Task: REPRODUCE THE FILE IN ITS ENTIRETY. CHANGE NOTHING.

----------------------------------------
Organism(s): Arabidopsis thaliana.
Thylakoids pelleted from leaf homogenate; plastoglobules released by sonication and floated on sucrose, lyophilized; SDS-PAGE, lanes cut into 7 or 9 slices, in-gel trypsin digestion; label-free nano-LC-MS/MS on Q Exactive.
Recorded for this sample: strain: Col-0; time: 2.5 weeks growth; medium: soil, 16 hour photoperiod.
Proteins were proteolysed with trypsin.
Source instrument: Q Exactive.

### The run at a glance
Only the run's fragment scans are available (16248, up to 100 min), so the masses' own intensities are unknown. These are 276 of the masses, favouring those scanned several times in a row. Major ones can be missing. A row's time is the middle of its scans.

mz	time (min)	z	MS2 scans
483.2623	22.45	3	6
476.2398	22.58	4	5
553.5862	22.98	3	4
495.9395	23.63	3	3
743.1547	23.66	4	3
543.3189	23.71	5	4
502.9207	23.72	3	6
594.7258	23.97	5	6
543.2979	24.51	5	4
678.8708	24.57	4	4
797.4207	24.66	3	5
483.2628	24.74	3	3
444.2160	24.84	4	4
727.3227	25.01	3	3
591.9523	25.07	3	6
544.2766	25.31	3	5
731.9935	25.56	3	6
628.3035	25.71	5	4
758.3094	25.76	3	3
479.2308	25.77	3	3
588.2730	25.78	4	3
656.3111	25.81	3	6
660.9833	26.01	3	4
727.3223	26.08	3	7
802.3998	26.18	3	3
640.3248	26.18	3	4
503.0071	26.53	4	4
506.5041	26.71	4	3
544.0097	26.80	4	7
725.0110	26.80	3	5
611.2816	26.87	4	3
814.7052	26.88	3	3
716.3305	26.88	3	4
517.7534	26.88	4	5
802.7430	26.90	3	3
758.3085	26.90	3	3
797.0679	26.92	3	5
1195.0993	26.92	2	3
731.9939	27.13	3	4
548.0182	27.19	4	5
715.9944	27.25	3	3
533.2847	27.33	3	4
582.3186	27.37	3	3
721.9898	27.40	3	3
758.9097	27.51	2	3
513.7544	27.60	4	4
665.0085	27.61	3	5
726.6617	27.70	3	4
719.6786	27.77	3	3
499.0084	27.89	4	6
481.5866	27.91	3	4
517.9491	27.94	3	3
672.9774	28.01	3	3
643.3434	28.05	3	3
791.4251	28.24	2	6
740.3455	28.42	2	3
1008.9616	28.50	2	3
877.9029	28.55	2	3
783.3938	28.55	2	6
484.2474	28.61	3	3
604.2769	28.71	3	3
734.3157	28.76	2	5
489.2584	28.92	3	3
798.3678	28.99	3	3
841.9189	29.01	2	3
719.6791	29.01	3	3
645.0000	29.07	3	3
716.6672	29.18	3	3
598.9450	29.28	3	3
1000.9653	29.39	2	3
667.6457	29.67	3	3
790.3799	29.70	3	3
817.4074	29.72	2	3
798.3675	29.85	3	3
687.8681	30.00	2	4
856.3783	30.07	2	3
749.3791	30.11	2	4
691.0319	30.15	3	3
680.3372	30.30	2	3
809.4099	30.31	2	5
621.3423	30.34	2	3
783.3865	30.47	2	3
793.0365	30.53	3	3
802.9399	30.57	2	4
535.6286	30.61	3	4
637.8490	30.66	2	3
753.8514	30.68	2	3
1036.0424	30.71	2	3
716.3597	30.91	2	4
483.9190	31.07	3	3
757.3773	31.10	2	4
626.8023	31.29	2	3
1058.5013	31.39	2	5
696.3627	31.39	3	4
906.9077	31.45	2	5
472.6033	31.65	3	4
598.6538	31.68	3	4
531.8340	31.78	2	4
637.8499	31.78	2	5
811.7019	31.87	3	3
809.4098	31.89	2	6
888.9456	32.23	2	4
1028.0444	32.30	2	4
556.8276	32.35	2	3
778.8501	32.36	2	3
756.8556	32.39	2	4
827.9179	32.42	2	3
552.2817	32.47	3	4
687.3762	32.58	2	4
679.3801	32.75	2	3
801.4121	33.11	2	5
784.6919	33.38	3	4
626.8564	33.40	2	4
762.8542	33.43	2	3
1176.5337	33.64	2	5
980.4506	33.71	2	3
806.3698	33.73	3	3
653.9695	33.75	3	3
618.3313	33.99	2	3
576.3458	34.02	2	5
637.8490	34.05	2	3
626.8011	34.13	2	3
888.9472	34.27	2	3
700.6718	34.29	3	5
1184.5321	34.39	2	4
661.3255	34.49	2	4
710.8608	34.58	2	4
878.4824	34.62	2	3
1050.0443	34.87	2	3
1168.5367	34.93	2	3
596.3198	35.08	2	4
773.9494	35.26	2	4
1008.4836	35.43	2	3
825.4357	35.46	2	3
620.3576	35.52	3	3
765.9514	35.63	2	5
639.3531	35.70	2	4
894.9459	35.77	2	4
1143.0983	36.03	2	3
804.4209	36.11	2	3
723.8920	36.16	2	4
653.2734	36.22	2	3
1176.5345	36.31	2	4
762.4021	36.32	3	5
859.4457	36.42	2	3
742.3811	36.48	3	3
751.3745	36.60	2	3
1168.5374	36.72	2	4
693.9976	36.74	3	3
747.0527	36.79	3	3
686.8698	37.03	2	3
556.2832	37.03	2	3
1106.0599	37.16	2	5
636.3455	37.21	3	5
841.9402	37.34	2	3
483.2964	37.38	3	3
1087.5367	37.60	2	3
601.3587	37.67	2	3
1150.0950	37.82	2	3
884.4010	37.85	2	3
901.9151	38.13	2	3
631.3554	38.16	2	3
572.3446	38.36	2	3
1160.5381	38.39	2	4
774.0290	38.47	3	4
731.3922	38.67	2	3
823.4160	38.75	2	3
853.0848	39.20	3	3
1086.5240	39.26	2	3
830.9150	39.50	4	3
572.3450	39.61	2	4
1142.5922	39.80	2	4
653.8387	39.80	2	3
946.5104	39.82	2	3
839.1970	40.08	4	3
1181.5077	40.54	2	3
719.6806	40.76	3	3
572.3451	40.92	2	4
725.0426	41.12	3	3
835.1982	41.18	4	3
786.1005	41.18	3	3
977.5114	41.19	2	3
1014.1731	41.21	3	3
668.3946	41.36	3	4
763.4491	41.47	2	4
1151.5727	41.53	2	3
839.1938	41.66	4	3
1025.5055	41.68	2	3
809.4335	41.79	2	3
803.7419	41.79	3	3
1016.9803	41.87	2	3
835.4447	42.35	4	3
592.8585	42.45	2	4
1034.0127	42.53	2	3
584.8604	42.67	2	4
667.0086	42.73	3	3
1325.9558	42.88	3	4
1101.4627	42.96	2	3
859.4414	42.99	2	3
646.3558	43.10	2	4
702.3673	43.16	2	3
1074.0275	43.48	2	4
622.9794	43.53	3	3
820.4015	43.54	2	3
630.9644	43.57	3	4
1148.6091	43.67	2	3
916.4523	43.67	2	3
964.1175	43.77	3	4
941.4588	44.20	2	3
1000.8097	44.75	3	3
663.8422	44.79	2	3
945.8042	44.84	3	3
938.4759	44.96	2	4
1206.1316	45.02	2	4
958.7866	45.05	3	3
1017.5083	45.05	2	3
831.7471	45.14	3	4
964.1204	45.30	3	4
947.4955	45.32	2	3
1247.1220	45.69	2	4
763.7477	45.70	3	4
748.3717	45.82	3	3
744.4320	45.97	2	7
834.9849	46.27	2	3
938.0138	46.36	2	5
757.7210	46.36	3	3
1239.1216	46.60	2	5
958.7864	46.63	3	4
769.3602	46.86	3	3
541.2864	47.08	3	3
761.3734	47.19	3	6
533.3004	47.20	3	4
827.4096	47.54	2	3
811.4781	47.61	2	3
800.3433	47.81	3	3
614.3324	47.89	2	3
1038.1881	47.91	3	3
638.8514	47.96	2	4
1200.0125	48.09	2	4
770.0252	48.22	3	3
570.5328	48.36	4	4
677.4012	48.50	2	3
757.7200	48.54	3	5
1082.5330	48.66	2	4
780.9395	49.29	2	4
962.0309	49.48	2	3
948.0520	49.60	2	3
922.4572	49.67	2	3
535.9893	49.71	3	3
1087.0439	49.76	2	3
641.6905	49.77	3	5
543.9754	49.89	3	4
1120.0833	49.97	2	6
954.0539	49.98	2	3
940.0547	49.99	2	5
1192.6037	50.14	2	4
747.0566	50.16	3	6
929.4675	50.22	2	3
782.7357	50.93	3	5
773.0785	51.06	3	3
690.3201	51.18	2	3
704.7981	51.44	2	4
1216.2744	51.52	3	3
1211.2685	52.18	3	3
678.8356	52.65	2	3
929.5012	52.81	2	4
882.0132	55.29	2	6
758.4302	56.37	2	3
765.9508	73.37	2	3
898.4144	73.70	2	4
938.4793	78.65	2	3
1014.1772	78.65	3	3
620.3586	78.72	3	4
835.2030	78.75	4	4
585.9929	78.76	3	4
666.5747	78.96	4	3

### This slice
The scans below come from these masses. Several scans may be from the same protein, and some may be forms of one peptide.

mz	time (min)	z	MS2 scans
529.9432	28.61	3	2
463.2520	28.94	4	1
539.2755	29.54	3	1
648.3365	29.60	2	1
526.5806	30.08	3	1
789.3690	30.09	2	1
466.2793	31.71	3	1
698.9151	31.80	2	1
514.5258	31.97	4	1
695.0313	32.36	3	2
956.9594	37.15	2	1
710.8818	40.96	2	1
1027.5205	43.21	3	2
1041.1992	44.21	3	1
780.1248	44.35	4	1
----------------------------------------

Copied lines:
Organism(s): Arabidopsis thaliana.
Thylakoids pelleted from leaf homogenate; plastoglobules released by sonication and floated on sucrose, lyophilized; SDS-PAGE, lanes cut into 7 or 9 slices, in-gel trypsin digestion; label-free nano-LC-MS/MS on Q Exactive.
Recorded for this sample: strain: Col-0; time: 2.5 weeks growth; medium: soil, 16 hour photoperiod.
Proteins were proteolysed with trypsin.
Source instrument: Q Exactive.

### The run at a glance
Only the run's fragment scans are available (16248, up to 100 min), so the masses' own intensities are unknown. These are 276 of the masses, favouring those scanned several times in a row. Major ones can be missing. A row's time is the middle of its scans.

mz	time (min)	z	MS2 scans
483.2623	22.45	3	6
476.2398	22.58	4	5
553.5862	22.98	3	4
495.9395	23.63	3	3
743.1547	23.66	4	3
543.3189	23.71	5	4
502.9207	23.72	3	6
594.7258	23.97	5	6
543.2979	24.51	5	4
678.8708	24.57	4	4
797.4207	24.66	3	5
483.2628	24.74	3	3
444.2160	24.84	4	4
727.3227	25.01	3	3
591.9523	25.07	3	6
544.2766	25.31	3	5
731.9935	25.56	3	6
628.3035	25.71	5	4
758.3094	25.76	3	3
479.2308	25.77	3	3
588.2730	25.78	4	3
656.3111	25.81	3	6
660.9833	26.01	3	4
727.3223	26.08	3	7
802.3998	26.18	3	3
640.3248	26.18	3	4
503.0071	26.53	4	4
506.5041	26.71	4	3
544.0097	26.80	4	7
725.0110	26.80	3	5
611.2816	26.87	4	3
814.7052	26.88	3	3
716.3305	26.88	3	4
517.7534	26.88	4	5
802.7430	26.90	3	3
758.3085	26.90	3	3
797.0679	26.92	3	5
1195.0993	26.92	2	3
731.9939	27.13	3	4
548.0182	27.19	4	5
715.9944	27.25	3	3
533.2847	27.33	3	4
582.3186	27.37	3	3
721.9898	27.40	3	3
758.9097	27.51	2	3
513.7544	27.60	4	4
665.0085	27.61	3	5
726.6617	27.70	3	4
719.6786	27.77	3	3
499.0084	27.89	4	6
481.5866	27.91	3	4
517.9491	27.94	3	3
672.9774	28.01	3	3
643.3434	28.05	3	3
791.4251	28.24	2	6
740.3455	28.42	2	3
1008.9616	28.50	2	3
877.9029	28.55	2	3
783.3938	28.55	2	6
484.2474	28.61	3	3
604.2769	28.71	3	3
734.3157	28.76	2	5
489.2584	28.92	3	3
798.3678	28.99	3	3
841.9189	29.01	2	3
719.6791	29.01	3	3
645.0000	29.07	3	3
716.6672	29.18	3	3
598.9450	29.28	3	3
1000.9653	29.39	2	3
667.6457	29.67	3	3
790.3799	29.70	3	3
817.4074	29.72	2	3
798.3675	29.85	3	3
687.8681	30.00	2	4
856.3783	30.07	2	3
749.3791	30.11	2	4
691.0319	30.15	3	3
680.3372	30.30	2	3
809.4099	30.31	2	5
621.3423	30.34	2	3
783.3865	30.47	2	3
793.0365	30.53	3	3
802.9399	30.57	2	4
535.6286	30.61	3	4
637.8490	30.66	2	3
753.8514	30.68	2	3
1036.0424	30.71	2	3
716.3597	30.91	2	4
483.9190	31.07	3	3
757.3773	31.10	2	4
626.8023	31.29	2	3
1058.5013	31.39	2	5
696.3627	31.39	3	4
906.9077	31.45	2	5
472.6033	31.65	3	4
598.6538	31.68	3	4
531.8340	31.78	2	4
637.8499	31.78	2	5
811.7019	31.87	3	3
809.4098	31.89	2	6
888.9456	32.23	2	4
1028.0444	32.30	2	4
556.8276	32.35	2	3
778.8501	32.36	2	3
756.8556	32.39	2	4
827.9179	32.42	2	3
552.2817	32.47	3	4
687.3762	32.58	2	4
679.3801	32.75	2	3
801.4121	33.11	2	5
784.6919	33.38	3	4
626.8564	33.40	2	4
762.8542	33.43	2	3
1176.5337	33.64	2	5
980.4506	33.71	2	3
806.3698	33.73	3	3
653.9695	33.75	3	3
618.3313	33.99	2	3
576.3458	34.02	2	5
637.8490	34.05	2	3
626.8011	34.13	2	3
888.9472	34.27	2	3
700.6718	34.29	3	5
1184.5321	34.39	2	4
661.3255	34.49	2	4
710.8608	34.58	2	4
878.4824	34.62	2	3
1050.0443	34.87	2	3
1168.5367	34.93	2	3
596.3198	35.08	2	4
773.9494	35.26	2	4
1008.4836	35.43	2	3
825.4357	35.46	2	3
620.3576	35.52	3	3
765.9514	35.63	2	5
639.3531	35.70	2	4
894.9459	35.77	2	4
1143.0983	36.03	2	3
804.4209	36.11	2	3
723.8920	36.16	2	4
653.2734	36.22	2	3
1176.5345	36.31	2	4
762.4021	36.32	3	5
859.4457	36.42	2	3
742.3811	36.48	3	3
751.3745	36.60	2	3
1168.5374	36.72	2	4
693.9976	36.74	3	3
747.0527	36.79	3	3
686.8698	37.03	2	3
556.2832	37.03	2	3
1106.0599	37.16	2	5
636.3455	37.21	3	5
841.9402	37.34	2	3
483.2964	37.38	3	3
1087.5367	37.60	2	3
601.3587	37.67	2	3
1150.0950	37.82	2	3
884.4010	37.85	2	3
901.9151	38.13	2	3
631.3554	38.16	2	3
572.3446	38.36	2	3
1160.5381	38.39	2	4
774.0290	38.47	3	4
731.3922	38.67	2	3
823.4160	38.75	2	3
853.0848	39.20	3	3
1086.5240	39.26	2	3
830.9150	39.50	4	3
572.3450	39.61	2	4
1142.5922	39.80	2	4
653.8387	39.80	2	3
946.5104	39.82	2	3
839.1970	40.08	4	3
1181.5077	40.54	2	3
719.6806	40.76	3	3
572.3451	40.92	2	4
725.0426	41.12	3	3
835.1982	41.18	4	3
786.1005	41.18	3	3
977.5114	41.19	2	3
1014.1731	41.21	3	3
668.3946	41.36	3	4
763.4491	41.47	2	4
1151.5727	41.53	2	3
839.1938	41.66	4	3
1025.5055	41.68	2	3
809.4335	41.79	2	3
803.7419	41.79	3	3
1016.9803	41.87	2	3
835.4447	42.35	4	3
592.8585	42.45	2	4
1034.0127	42.53	2	3
584.8604	42.67	2	4
667.0086	42.73	3	3
1325.9558	42.88	3	4
1101.4627	42.96	2	3
859.4414	42.99	2	3
646.3558	43.10	2	4
702.3673	43.16	2	3
1074.0275	43.48	2	4
622.9794	43.53	3	3
820.4015	43.54	2	3
630.9644	43.57	3	4
1148.6091	43.67	2	3
916.4523	43.67	2	3
964.1175	43.77	3	4
941.4588	44.20	2	3
1000.8097	44.75	3	3
663.8422	44.79	2	3
945.8042	44.84	3	3
938.4759	44.96	2	4
1206.1316	45.02	2	4
958.7866	45.05	3	3
1017.5083	45.05	2	3
831.7471	45.14	3	4
964.1204	45.30	3	4
947.4955	45.32	2	3
1247.1220	45.69	2	4
763.7477	45.70	3	4
748.3717	45.82	3	3
744.4320	45.97	2	7
834.9849	46.27	2	3
938.0138	46.36	2	5
757.7210	46.36	3	3
1239.1216	46.60	2	5
958.7864	46.63	3	4
769.3602	46.86	3	3
541.2864	47.08	3	3
761.3734	47.19	3	6
533.3004	47.20	3	4
827.4096	47.54	2	3
811.4781	47.61	2	3
800.3433	47.81	3	3
614.3324	47.89	2	3
1038.1881	47.91	3	3
638.8514	47.96	2	4
1200.0125	48.09	2	4
770.0252	48.22	3	3
570.5328	48.36	4	4
677.4012	48.50	2	3
757.7200	48.54	3	5
1082.5330	48.66	2	4
780.9395	49.29	2	4
962.0309	49.48	2	3
948.0520	49.60	2	3
922.4572	49.67	2	3
535.9893	49.71	3	3
1087.0439	49.76	2	3
641.6905	49.77	3	5
543.9754	49.89	3	4
1120.0833	49.97	2	6
954.0539	49.98	2	3
940.0547	49.99	2	5
1192.6037	50.14	2	4
747.0566	50.16	3	6
929.4675	50.22	2	3
782.7357	50.93	3	5
773.0785	51.06	3	3
690.3201	51.18	2	3
704.7981	51.44	2	4
1216.2744	51.52	3	3
1211.2685	52.18	3	3
678.8356	52.65	2	3
929.5012	52.81	2	4
882.0132	55.29	2	6
758.4302	56.37	2	3
765.9508	73.37	2	3
898.4144	73.70	2	4
938.4793	78.65	2	3
1014.1772	78.65	3	3
620.3586	78.72	3	4
835.2030	78.75	4	4
585.9929	78.76	3	4
666.5747	78.96	4	3

### This slice
The scans below come from these masses. Several scans may be from the same protein, and some may be forms of one peptide.

mz	time (min)	z	MS2 scans
529.9432	28.61	3	2
463.2520	28.94	4	1
539.2755	29.54	3	1
648.3365	29.60	2	1
526.5806	30.08	3	1
789.3690	30.09	2	1
466.2793	31.71	3	1
698.9151	31.80	2	1
514.5258	31.97	4	1
695.0313	32.36	3	2
956.9594	37.15	2	1
710.8818	40.96	2	1
1027.5205	43.21	3	2
1041.1992	44.21	3	1
780.1248	44.35	4	1